Show simple item record

dc.contributor.authorBogan, Vicki
dc.contributor.authorJust, David R.
dc.date.accessioned2018-08-21T17:09:31Z
dc.date.available2018-08-21T17:09:31Z
dc.date.issued2006-05-01
dc.identifier.urihttps://hdl.handle.net/1813/57793
dc.descriptionWP 2006-12 May 2006
dc.descriptionJEL Classification Codes: G340
dc.description.abstractDespite the constant and frequent merger activity across various industries in the U.S. and throughout the world, limited evidence of the success of corporate mergers has been documented. The vast body of academic research demonstrates that most mergers add no value or reduce shareholder value for the acquiring firm. Furthermore, the traditional merger theories have not found significant empirical support. In the past twenty years, more behavioral explanations have been utilized to provide a theoretical basis for merger activity. The “hubris hypothesis” (Roll, 1986) was one of the first non-rational motivations offered to explain corporate merger activity. More recently, overconfidence and optimism have come to the forefront as the most common behavioral explanations for the continued prevalence of ill-advised mergers. This paper suggests that a different type of behavioral bias may also influence merger and acquisition decisions - confirmation bias. Using a unique experimental data set, we provide evidence in support of the existence of confirmation bias in merger decision making behavior.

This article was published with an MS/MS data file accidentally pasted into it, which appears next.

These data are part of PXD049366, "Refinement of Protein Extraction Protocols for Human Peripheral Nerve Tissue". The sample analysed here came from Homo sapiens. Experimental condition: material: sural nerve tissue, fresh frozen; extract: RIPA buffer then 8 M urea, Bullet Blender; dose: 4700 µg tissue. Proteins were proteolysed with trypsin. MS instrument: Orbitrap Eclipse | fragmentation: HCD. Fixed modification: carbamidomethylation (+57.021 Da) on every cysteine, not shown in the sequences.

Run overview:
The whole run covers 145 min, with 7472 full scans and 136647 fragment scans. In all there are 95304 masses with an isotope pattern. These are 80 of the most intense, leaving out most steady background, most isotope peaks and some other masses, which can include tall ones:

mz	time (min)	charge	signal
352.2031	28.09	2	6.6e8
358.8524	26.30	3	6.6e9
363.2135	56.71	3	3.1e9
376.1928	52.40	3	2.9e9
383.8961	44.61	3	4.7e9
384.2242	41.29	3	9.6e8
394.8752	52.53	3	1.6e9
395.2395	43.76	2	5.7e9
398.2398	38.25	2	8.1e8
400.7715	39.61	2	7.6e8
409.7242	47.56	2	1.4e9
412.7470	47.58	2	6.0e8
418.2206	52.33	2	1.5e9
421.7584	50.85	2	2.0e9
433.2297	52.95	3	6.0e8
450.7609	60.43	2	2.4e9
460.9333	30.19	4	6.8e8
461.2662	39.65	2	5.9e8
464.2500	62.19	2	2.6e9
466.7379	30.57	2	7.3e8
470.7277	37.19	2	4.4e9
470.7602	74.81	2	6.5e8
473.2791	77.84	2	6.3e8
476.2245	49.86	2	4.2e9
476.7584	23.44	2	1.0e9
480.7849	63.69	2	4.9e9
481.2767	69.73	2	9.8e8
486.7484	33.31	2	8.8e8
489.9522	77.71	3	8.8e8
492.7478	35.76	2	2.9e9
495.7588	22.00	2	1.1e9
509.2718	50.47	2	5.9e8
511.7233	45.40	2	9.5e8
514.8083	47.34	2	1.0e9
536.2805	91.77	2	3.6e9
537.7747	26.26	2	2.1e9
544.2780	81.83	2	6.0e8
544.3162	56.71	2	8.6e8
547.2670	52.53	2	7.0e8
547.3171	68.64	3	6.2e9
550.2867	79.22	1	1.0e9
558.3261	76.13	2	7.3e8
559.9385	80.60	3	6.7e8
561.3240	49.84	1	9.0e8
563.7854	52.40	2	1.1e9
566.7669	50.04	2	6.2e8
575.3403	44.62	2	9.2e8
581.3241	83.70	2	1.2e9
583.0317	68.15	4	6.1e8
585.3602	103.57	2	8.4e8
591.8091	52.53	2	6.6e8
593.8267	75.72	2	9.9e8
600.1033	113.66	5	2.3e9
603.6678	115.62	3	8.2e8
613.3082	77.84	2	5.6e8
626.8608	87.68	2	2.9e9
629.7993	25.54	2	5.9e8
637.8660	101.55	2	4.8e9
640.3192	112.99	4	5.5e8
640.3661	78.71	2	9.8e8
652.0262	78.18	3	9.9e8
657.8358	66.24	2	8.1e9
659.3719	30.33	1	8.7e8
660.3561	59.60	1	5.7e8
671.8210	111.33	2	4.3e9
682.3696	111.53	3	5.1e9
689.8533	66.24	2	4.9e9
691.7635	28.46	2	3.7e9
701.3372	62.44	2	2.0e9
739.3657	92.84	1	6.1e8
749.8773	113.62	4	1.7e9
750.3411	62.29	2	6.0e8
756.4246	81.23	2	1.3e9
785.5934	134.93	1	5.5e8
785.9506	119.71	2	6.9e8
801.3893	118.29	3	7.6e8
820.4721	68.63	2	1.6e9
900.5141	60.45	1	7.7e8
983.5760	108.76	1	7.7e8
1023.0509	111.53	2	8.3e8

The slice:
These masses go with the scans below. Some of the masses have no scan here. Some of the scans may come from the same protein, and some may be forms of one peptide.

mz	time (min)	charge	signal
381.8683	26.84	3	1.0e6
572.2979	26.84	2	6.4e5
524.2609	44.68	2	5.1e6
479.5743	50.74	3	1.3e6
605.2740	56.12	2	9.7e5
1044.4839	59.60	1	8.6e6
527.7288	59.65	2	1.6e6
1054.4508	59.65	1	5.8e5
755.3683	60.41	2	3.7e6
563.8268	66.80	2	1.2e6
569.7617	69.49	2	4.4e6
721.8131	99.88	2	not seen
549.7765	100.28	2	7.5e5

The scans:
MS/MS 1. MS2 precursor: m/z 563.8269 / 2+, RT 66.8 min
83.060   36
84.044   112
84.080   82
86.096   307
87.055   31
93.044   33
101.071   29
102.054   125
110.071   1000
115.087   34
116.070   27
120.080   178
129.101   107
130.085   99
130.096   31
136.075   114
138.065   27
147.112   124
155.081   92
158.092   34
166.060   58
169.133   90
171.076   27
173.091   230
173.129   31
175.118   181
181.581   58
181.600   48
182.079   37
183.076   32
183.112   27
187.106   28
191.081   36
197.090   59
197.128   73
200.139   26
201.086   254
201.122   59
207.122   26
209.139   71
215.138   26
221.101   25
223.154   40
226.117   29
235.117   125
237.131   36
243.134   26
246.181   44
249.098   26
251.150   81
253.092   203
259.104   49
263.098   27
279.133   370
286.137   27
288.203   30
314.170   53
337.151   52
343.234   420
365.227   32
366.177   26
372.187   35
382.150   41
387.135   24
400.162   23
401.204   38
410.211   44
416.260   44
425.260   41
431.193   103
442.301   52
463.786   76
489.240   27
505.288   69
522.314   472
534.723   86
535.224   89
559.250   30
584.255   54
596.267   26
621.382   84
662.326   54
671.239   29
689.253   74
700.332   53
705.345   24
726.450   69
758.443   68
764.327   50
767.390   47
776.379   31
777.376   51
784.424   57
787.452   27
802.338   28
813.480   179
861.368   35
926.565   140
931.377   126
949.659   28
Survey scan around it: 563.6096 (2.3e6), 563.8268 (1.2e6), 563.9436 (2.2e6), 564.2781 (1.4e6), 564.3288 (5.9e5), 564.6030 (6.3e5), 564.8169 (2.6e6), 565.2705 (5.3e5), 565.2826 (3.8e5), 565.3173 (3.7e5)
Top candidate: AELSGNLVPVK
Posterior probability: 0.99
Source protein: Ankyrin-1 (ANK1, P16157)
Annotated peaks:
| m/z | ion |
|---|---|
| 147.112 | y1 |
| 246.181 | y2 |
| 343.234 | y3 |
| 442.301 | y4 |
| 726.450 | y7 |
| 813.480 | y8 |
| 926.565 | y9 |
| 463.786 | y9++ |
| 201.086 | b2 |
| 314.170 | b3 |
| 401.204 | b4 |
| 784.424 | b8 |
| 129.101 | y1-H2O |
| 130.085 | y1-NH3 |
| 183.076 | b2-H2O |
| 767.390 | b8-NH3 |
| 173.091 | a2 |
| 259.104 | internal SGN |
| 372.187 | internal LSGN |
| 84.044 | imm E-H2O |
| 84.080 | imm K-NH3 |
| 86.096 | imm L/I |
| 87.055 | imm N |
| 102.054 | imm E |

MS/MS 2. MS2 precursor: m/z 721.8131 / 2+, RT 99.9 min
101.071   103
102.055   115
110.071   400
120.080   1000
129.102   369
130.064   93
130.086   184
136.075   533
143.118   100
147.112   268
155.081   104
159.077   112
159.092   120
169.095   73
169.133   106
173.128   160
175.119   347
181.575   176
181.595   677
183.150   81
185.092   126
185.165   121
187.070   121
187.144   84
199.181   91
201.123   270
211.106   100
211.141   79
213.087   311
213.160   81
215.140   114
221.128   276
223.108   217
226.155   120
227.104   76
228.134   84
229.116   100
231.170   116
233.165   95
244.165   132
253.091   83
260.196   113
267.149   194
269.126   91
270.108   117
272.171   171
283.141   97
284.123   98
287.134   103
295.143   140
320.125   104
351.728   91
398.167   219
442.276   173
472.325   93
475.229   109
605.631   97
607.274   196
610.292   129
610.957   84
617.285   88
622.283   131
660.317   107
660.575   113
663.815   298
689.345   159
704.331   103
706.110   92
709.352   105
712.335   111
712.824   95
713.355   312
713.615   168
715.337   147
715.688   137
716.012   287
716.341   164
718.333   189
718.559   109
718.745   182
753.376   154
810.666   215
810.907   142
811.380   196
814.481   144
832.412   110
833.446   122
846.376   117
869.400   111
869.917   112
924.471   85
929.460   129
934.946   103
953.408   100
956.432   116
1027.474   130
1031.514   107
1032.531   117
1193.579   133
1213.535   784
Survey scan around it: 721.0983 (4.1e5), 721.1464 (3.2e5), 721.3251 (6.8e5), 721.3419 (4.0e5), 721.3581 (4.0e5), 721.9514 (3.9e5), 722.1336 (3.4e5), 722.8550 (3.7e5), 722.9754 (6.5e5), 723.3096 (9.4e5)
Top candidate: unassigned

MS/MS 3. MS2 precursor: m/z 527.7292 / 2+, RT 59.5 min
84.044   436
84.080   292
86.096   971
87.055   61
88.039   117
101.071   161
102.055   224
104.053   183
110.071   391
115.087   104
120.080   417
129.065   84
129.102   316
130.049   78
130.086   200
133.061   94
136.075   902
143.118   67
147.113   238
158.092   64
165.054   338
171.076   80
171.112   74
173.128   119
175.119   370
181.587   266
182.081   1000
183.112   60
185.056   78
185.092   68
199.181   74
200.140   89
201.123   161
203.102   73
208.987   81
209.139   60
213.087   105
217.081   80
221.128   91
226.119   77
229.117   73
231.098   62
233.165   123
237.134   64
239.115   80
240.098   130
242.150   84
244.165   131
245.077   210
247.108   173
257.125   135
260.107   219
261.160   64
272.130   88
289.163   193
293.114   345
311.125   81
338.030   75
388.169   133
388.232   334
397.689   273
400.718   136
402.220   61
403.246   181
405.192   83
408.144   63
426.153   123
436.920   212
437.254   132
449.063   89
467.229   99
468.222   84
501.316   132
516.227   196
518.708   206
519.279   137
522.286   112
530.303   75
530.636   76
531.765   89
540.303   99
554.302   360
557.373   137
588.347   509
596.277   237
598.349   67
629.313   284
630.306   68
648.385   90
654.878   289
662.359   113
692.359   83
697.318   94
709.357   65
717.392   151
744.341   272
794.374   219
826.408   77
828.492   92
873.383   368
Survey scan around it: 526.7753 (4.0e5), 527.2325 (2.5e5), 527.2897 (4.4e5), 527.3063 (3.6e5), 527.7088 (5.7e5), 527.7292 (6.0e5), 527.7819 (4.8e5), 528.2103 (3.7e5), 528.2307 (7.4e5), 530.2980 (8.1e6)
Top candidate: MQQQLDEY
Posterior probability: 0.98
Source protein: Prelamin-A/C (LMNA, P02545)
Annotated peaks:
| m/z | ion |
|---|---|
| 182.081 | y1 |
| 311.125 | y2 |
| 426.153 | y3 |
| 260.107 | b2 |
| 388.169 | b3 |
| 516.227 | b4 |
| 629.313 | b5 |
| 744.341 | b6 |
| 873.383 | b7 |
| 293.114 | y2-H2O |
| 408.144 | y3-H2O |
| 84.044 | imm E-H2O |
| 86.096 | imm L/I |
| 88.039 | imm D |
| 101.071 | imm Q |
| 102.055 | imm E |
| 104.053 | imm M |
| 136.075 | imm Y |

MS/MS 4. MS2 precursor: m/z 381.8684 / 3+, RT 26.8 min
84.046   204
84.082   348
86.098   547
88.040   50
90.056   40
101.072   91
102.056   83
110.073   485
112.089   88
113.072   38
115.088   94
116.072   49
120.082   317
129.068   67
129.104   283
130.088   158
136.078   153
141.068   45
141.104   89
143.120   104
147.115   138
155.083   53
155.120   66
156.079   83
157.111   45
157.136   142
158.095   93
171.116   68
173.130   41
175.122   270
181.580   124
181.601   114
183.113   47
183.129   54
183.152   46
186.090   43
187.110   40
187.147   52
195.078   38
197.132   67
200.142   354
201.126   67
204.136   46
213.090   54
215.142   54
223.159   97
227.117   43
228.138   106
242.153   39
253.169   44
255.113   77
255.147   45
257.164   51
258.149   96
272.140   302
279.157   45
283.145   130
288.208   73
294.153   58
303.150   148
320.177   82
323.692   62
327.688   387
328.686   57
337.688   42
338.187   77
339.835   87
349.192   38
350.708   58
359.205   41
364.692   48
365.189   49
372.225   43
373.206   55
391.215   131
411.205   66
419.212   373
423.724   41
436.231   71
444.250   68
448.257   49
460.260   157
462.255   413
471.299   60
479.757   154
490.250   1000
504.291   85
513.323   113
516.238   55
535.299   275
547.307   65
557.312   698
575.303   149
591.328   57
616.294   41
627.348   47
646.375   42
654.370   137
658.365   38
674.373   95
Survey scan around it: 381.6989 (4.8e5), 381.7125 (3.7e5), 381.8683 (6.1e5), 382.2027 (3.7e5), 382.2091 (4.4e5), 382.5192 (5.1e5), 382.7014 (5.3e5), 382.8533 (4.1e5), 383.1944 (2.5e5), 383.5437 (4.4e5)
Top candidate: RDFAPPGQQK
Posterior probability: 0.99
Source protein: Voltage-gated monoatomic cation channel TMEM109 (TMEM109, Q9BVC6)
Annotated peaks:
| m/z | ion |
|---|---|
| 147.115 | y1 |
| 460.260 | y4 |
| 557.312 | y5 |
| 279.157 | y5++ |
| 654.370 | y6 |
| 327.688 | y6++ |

dc.language.isoen_US
dc.publisherCharles H. Dyson School of Applied Economics and Management, Cornell University
dc.titleWhat Drives Merger Decision Making Behavior? Don’t Seek, Don’t Find, and Don’t Change Your Mind
dc.typearticle
dcterms.licensehttp://hdl.handle.net/1813/57595


Files in this item

Thumbnail

This item appears in the following Collection(s)

  • Dyson School Working Papers
    Working Papers published by the Charles H. Dyson School of Applied Economics and Management, Cornell University

Show simple item record

Statistics